Tuesday, October 4, 2011
NYFF 2011: Sleeping Sickness (2011)
Disappointing film about Ebbo, a doctor in Cameroon. He and his wife have been in the country for many years treating the locals, particularly a local outbreak of sleeping sickness. However time is running down and Ebbo and his wife are going to be heading back to Germany where their daughter is in school. However as time winds down Ebbo is having second second thoughts about leaving.
Three years later Ebbo is still there, though his wife and daughter are still in Germany. This second half of the film is more focused on a French doctor of African descent who has been sent into the bush to assess Ebbo's work on combating the title disease.
This is a just okay little film. Despite some great performances, particularly Pierre Bokman as Ebbo, the film never really amounts to much. The trouble comes from the films construction, which switches tracks just as things are getting interesting.
The first part of the film, where Ebbo and his wife plan to leave and struggle with it's implications, seems at first to be going over well worn ground. We've seen these Europeans in Africa stories before and it's not until late in the first half, as Ebbo breaks down and begins to realize he really can't go home that the film gains traction.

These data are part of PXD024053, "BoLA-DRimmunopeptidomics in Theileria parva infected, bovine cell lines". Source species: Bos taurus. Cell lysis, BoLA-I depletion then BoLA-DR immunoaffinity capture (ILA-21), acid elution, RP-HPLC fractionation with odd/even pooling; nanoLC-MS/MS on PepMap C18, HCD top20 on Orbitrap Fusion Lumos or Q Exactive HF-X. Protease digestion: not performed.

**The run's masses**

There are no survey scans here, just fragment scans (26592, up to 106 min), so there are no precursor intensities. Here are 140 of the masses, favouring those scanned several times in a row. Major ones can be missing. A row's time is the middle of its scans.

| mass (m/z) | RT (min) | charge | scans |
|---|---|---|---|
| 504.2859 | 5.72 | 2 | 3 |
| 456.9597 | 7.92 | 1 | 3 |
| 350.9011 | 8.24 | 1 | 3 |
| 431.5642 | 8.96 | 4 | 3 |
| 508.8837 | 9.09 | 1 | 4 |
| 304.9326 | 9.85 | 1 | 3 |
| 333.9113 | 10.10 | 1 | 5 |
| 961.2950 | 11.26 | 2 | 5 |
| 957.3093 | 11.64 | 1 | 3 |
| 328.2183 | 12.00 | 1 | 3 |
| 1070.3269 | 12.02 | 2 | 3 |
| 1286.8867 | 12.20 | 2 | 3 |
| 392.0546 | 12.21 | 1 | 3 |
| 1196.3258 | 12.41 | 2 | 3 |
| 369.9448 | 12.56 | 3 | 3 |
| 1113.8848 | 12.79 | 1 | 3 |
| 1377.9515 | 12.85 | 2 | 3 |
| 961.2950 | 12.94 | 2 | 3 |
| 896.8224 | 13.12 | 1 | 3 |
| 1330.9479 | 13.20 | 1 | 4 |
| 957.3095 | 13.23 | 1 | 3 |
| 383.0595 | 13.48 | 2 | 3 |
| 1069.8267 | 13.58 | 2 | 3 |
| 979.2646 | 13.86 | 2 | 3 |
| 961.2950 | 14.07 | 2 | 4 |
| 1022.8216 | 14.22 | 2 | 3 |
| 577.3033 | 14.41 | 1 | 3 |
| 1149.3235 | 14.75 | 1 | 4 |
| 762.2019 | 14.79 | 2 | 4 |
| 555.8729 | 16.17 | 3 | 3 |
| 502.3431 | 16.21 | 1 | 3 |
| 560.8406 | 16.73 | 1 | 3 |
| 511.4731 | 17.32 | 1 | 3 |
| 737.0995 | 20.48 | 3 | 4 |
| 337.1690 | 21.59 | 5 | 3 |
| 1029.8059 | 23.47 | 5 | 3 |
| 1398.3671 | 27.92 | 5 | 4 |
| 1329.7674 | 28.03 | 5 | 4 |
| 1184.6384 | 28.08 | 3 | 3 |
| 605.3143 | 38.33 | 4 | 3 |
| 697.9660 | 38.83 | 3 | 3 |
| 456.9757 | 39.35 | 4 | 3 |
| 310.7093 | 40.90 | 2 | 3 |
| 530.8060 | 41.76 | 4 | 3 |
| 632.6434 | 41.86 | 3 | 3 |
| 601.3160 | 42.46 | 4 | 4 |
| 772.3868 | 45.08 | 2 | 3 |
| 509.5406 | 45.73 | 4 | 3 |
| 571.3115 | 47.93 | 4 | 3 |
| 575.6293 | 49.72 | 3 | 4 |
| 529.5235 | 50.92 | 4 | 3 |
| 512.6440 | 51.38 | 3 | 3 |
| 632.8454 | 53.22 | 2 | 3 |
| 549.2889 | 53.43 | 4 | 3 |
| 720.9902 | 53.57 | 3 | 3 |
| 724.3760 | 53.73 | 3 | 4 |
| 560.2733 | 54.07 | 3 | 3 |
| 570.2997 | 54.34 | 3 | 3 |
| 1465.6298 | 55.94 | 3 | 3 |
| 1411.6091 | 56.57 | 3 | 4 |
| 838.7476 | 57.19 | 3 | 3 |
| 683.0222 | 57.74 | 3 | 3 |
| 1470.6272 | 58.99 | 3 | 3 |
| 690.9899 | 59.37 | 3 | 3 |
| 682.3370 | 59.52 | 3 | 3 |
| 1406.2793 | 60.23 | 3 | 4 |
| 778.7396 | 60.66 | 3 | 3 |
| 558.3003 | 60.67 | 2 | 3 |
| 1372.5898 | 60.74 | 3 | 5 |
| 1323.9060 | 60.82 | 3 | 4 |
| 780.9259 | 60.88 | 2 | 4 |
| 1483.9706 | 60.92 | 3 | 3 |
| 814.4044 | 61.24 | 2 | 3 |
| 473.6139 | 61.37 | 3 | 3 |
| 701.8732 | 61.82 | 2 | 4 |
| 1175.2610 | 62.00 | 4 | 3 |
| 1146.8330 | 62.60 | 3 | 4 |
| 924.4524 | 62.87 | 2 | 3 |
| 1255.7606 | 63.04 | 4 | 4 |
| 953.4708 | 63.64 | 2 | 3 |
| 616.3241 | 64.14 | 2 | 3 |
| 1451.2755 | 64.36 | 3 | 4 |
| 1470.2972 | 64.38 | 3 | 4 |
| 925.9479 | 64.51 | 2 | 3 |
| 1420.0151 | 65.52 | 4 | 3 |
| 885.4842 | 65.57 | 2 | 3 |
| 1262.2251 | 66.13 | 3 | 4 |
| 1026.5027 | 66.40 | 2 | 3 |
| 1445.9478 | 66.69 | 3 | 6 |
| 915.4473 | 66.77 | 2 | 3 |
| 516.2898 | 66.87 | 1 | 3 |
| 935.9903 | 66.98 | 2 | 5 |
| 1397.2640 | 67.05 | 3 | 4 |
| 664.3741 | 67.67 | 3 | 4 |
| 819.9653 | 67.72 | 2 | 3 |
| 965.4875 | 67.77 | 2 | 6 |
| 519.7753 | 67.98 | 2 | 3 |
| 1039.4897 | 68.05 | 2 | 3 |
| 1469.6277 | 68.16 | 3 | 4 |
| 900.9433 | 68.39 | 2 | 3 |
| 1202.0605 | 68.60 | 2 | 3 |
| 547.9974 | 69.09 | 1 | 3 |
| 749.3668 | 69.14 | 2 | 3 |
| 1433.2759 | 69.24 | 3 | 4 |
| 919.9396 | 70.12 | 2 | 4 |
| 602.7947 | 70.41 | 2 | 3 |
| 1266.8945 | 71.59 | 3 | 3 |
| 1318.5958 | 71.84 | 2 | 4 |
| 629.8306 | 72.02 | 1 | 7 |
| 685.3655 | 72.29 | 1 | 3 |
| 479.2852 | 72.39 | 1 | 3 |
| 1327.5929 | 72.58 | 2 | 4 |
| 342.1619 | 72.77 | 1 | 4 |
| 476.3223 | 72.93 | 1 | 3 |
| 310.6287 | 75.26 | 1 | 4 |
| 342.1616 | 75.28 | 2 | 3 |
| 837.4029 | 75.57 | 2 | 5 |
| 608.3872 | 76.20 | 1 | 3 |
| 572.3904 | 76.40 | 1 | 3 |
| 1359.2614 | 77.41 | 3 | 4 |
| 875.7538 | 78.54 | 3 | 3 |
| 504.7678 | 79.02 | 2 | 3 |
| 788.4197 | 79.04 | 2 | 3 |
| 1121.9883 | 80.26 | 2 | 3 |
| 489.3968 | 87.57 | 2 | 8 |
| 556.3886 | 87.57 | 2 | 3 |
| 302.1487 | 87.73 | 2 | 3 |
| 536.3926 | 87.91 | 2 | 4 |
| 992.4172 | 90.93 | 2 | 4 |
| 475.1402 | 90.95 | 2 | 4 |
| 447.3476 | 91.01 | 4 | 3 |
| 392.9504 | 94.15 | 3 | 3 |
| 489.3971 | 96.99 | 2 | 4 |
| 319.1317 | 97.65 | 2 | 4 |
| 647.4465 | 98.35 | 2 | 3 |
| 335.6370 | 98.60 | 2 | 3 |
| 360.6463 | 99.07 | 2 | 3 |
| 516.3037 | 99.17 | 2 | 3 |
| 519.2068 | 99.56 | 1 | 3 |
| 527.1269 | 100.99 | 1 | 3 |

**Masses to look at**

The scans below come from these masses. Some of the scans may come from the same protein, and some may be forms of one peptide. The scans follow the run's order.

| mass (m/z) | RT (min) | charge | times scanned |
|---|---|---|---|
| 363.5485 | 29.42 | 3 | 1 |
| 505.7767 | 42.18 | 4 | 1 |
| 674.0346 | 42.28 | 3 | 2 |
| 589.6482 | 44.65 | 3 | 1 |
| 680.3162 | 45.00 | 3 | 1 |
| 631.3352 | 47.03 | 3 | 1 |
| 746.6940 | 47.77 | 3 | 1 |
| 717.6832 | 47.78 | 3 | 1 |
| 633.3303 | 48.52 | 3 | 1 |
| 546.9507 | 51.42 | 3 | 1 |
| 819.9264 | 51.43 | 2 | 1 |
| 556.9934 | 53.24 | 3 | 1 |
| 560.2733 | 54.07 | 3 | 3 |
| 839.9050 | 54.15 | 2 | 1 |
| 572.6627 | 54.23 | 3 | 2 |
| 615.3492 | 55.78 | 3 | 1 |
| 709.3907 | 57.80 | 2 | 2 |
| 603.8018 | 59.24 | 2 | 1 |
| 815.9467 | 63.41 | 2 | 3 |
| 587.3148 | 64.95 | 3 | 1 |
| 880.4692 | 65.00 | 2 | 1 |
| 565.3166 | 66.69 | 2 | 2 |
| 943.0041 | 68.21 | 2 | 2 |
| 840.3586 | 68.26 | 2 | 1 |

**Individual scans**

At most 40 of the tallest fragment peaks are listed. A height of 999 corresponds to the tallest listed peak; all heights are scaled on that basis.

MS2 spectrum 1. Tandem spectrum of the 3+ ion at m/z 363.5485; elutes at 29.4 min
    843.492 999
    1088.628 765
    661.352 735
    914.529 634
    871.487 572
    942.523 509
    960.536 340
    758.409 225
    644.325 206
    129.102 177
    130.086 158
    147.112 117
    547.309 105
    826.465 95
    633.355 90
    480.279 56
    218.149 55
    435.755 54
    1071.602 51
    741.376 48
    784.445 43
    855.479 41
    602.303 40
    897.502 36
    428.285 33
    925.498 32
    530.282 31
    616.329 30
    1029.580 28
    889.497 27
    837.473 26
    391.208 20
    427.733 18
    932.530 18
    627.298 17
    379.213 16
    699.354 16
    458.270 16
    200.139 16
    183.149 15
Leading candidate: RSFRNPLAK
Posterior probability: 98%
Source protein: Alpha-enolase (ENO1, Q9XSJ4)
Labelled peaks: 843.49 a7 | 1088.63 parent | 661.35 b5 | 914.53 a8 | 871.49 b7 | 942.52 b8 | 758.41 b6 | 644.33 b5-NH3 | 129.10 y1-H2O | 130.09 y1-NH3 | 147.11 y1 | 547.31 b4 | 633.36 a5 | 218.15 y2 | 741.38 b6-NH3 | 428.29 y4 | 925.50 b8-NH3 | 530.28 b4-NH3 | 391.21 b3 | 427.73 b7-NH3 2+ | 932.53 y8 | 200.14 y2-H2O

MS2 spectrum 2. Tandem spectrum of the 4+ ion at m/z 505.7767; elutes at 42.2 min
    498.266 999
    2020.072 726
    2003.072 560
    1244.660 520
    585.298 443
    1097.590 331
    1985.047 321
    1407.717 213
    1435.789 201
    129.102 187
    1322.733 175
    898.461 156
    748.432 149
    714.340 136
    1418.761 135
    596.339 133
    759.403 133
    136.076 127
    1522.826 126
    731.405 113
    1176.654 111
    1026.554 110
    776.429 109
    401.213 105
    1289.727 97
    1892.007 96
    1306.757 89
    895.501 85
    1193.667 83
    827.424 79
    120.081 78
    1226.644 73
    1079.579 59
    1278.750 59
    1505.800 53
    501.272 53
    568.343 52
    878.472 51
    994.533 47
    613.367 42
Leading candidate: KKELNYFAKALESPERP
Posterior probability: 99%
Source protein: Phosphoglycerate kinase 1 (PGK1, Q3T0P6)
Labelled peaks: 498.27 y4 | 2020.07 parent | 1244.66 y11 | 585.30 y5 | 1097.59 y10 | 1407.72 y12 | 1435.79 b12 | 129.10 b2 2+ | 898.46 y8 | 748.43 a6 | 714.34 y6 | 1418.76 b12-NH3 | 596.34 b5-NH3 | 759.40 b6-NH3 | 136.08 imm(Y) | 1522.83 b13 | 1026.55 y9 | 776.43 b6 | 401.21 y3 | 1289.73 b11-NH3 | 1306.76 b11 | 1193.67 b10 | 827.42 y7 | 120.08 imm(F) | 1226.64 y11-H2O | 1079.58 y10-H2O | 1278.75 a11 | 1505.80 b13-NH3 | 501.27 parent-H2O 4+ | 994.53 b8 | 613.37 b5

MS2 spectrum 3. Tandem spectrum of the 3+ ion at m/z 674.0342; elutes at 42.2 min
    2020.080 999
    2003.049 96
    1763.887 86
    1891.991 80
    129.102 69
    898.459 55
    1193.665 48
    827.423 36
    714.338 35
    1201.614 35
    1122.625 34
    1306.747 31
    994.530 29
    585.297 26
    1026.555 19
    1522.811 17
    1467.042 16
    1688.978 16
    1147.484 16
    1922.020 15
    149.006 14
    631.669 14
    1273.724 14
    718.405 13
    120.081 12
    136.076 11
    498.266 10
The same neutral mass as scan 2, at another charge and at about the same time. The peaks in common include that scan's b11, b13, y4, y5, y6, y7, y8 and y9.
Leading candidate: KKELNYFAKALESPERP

Sadly the film then suddenly jumps three years ahead and we're in France watching a young doctor making the choice to give things up and go to Africa and do something important. Again the film begins to hit all of our cliched notions of a fish out of water (intensified by the idea of it being a black European). The film then begins to gain traction as he at last connects with Ebbo who has now clearly been too long in the bush. As the film begins to once more to spring to life the film then again switches tracks but instead of staying on some course it goes off the rails as the film careens to a close with a night time hunting sequence. What happens is not what you think, the film has suddenly become an exercise in magical realism and it wrecks the film. My attitude was you must be joking...apparently not.
Its not a bad film, but I can't see actually going out of my way to see it. Its a film that goes over familiar thematic territory even as it's charting new places visually. This is more the sort of film I wouldn't have minded stumbling across had I found it on cable or Netflix, but it isn't something I'd have been happy to have made a special trip to see in a theater.